1. You may be thinking of this paper. My understanding is that the error correction is in the encoding i.e. does not require hardware modification but reduces the number of useable qubits.

      I was more thinking along the lines of incorporating error correction into the chip design. Don’t really know to what extend that is possible but it seems to me as you get a better handle on how you can encode for error correction you can probably also tailor the chip to better support it.

      The need for error correction is certainly there, it’s the biggest concern I heard from people who are coding for the chip.

  5. Henning: I just learned that Scott is writing a new blog about the above paper in the arxiv. Wait & see the firestorm that will undoubtedly erupt!. So, perhaps it’s best that take your time in writing your own blog. There will probably be dozens of blogs on this paper, both pros & cons!. It should be lots of fun in the next few weeks!. Thanks.

    1. Well, the post is out and no “firestorm” yet, unless you’re talking about stray arguments regarding Extended Church Turing and the viability of quantum computing in general. Really, very little erupting over the paper itself, and Scott’s take on it. I think there is a reason for that . . . .

      1. Will obviously have to blog about this, although my betting buddy is terribly conservative. He informed me that since this is a pre-print he does not want to comment on it until the peer review has been completed 🙁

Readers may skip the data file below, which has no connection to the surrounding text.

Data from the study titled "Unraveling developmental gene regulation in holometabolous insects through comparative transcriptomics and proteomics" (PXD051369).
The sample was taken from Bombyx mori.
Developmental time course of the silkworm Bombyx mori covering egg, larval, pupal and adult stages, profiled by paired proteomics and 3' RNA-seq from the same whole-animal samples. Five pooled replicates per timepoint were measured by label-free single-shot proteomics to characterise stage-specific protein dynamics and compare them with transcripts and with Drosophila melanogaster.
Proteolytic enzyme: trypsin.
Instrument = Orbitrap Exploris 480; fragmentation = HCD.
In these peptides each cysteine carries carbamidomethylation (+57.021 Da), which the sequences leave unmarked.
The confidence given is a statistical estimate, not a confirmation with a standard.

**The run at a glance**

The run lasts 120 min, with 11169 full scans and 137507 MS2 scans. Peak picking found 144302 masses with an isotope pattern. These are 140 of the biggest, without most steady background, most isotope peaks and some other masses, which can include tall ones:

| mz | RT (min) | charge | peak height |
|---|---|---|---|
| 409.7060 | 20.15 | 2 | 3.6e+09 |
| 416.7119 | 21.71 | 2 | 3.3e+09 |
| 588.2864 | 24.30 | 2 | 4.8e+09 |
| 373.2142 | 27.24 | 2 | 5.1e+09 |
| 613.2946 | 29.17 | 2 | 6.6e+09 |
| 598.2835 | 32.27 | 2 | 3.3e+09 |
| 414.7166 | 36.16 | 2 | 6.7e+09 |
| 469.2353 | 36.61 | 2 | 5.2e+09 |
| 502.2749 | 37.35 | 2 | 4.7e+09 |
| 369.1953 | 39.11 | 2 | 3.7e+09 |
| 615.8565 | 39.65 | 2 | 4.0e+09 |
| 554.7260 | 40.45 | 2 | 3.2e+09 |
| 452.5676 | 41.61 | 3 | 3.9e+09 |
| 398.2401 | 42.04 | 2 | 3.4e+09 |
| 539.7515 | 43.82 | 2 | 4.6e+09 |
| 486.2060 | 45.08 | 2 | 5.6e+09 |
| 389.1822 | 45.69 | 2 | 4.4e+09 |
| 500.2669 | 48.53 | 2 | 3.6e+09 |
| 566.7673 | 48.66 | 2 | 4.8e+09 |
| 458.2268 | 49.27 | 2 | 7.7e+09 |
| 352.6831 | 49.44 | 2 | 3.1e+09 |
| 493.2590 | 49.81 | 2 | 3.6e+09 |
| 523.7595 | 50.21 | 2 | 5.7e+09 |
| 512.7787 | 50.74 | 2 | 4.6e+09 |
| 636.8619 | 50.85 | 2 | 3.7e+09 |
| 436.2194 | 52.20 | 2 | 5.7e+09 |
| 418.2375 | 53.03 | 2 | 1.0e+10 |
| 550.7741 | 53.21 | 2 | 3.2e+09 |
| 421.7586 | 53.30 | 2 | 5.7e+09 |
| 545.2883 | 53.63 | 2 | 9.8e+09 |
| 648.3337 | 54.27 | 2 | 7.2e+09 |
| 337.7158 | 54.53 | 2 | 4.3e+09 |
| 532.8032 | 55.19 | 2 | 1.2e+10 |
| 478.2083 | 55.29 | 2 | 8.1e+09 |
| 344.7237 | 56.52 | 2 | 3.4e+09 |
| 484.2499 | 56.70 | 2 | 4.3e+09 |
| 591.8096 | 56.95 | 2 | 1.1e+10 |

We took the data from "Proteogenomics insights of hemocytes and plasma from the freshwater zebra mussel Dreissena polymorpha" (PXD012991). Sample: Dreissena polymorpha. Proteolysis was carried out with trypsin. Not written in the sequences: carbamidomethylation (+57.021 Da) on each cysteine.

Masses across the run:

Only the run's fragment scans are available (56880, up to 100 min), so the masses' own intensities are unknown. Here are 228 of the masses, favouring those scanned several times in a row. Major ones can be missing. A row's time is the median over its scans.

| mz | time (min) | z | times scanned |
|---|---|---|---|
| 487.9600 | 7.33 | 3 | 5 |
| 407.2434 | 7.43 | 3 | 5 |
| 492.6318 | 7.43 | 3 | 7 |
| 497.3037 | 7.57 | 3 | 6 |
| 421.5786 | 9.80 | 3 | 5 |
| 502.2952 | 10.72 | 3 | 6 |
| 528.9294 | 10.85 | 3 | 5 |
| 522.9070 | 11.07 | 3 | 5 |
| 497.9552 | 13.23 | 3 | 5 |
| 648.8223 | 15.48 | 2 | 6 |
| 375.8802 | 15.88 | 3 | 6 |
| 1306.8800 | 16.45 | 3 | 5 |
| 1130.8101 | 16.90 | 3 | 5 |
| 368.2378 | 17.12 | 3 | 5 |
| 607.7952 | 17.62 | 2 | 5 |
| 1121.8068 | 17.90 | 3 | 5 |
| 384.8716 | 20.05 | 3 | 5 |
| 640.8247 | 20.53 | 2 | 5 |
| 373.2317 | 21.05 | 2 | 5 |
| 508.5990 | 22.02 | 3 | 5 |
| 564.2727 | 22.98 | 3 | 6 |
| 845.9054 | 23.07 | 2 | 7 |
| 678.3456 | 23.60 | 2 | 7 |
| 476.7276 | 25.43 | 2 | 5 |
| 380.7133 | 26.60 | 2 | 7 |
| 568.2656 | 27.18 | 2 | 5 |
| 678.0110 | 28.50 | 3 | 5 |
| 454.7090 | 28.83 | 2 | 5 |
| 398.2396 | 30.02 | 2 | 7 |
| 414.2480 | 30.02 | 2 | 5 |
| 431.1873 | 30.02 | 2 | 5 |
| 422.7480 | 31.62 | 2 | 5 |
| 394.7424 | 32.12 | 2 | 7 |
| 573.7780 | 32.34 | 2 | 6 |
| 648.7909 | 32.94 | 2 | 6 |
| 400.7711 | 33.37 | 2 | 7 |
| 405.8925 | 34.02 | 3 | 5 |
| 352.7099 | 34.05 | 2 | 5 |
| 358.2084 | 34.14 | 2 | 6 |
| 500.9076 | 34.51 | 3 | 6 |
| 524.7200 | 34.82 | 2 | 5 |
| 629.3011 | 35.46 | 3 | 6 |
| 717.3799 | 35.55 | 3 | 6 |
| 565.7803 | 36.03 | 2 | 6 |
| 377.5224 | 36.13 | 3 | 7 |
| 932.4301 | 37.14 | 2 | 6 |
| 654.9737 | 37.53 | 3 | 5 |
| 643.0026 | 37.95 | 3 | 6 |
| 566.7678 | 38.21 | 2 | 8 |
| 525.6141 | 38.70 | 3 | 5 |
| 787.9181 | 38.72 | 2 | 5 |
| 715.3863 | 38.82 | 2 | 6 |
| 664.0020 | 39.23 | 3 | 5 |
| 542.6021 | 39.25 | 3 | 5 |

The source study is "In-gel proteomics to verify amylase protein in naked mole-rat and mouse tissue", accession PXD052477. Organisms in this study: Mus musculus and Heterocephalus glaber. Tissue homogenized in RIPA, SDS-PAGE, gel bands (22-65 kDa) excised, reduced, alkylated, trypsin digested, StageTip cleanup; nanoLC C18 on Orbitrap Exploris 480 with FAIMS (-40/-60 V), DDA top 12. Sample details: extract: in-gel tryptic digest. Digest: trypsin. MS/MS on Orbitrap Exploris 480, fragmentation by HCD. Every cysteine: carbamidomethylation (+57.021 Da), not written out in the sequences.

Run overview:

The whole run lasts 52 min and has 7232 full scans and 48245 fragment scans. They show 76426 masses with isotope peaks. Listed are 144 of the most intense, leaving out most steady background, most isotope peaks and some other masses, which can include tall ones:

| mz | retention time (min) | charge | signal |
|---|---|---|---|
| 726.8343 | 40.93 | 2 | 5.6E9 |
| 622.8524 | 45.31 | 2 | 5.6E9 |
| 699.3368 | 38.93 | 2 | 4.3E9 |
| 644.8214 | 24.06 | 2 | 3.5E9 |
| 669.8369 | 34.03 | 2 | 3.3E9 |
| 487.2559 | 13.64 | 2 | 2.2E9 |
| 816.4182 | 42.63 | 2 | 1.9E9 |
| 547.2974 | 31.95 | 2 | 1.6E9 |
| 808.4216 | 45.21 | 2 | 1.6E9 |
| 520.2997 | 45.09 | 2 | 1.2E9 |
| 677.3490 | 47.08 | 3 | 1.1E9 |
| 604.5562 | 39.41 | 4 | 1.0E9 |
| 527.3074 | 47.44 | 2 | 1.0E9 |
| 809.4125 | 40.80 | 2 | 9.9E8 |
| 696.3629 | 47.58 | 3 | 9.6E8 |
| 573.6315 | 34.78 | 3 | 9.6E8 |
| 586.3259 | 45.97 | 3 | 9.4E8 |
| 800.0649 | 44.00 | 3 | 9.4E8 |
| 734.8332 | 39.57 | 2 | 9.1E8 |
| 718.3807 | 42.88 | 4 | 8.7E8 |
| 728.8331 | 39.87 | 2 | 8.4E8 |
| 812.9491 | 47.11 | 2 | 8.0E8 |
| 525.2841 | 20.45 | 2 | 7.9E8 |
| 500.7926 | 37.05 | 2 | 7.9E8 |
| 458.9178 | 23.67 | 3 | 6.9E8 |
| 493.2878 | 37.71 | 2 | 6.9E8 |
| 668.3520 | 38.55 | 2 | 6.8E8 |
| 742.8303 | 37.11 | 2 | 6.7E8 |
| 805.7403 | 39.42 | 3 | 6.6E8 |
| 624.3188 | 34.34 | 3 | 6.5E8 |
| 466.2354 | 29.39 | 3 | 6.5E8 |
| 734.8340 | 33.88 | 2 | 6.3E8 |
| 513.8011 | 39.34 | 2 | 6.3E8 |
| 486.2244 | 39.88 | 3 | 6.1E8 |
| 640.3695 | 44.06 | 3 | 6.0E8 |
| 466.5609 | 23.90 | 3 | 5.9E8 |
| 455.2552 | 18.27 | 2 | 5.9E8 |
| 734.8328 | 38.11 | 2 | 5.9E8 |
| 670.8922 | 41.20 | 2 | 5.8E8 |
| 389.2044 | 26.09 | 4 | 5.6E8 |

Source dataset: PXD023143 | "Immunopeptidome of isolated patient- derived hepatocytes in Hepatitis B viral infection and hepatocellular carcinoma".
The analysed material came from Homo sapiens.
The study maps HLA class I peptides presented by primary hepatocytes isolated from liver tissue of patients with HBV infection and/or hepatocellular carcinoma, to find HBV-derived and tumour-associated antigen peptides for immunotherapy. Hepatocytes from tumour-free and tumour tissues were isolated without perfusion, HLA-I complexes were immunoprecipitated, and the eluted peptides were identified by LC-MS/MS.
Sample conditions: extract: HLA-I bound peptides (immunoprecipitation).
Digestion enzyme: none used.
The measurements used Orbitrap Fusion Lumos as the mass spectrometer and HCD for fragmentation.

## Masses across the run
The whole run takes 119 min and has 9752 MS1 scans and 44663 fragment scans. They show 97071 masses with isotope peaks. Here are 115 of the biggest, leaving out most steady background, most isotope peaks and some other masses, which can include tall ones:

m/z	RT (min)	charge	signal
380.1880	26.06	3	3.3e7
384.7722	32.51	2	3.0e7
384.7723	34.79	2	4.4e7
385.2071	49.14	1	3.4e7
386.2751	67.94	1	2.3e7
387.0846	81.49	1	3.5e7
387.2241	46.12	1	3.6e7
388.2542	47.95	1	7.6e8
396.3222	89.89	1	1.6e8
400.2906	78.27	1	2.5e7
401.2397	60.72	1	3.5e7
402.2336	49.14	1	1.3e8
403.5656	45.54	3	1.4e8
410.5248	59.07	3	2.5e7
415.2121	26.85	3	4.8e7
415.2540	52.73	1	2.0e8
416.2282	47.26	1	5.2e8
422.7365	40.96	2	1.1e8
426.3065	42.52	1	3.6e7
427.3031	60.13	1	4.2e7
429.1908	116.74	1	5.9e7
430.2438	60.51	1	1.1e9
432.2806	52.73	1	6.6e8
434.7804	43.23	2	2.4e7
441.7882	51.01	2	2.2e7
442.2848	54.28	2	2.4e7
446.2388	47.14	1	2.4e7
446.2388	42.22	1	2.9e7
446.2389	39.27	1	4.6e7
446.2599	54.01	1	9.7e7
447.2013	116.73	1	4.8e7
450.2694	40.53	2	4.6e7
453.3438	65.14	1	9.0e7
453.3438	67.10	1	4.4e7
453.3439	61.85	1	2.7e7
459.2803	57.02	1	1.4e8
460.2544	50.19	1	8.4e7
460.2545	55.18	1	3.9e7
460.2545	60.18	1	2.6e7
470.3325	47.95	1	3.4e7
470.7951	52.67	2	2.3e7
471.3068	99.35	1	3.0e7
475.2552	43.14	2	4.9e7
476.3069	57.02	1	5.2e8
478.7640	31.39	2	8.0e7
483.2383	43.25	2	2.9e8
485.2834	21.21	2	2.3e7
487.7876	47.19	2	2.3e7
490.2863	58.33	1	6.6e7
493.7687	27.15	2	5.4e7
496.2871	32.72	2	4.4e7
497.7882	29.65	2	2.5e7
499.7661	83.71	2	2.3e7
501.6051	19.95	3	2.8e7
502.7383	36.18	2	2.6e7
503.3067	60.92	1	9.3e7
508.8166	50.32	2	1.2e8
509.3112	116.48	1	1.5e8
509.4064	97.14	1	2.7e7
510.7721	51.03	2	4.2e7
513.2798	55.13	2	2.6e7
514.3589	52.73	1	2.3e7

1. The peer review will be completed in time for the Google+ soiree? Or, do his co-authors take a more liberal view? In any event, you should go ahead and provide your analysis.

          2. Peer review can take forever so I doubt it’ll be done by then.

            No idea why he is so much more conservative about this in comparison to the other authors, but he is very consistent. While his name is brandished about quite often, he has not left a single online trace commenting on the matter.

      2. Mike: I’m REALLY surprised that there are so very few comments about the main topic of his blog, or about the paper in question, or about D-Wave in general. You say you think “there is a reason for that….”. OK Mike, tell me what YOU think is the reason. Thanks.

        1. Well Sol, I think it’s pretty easy. It must be that most of those who understand enough about the field to feel qualified to reply don’t have any substantial disagreements with Scott’s conclusions. Perhaps there are those who disagree with the tone or at the margins, but as I said above, as far as the paper goes: res ipsa loquitur.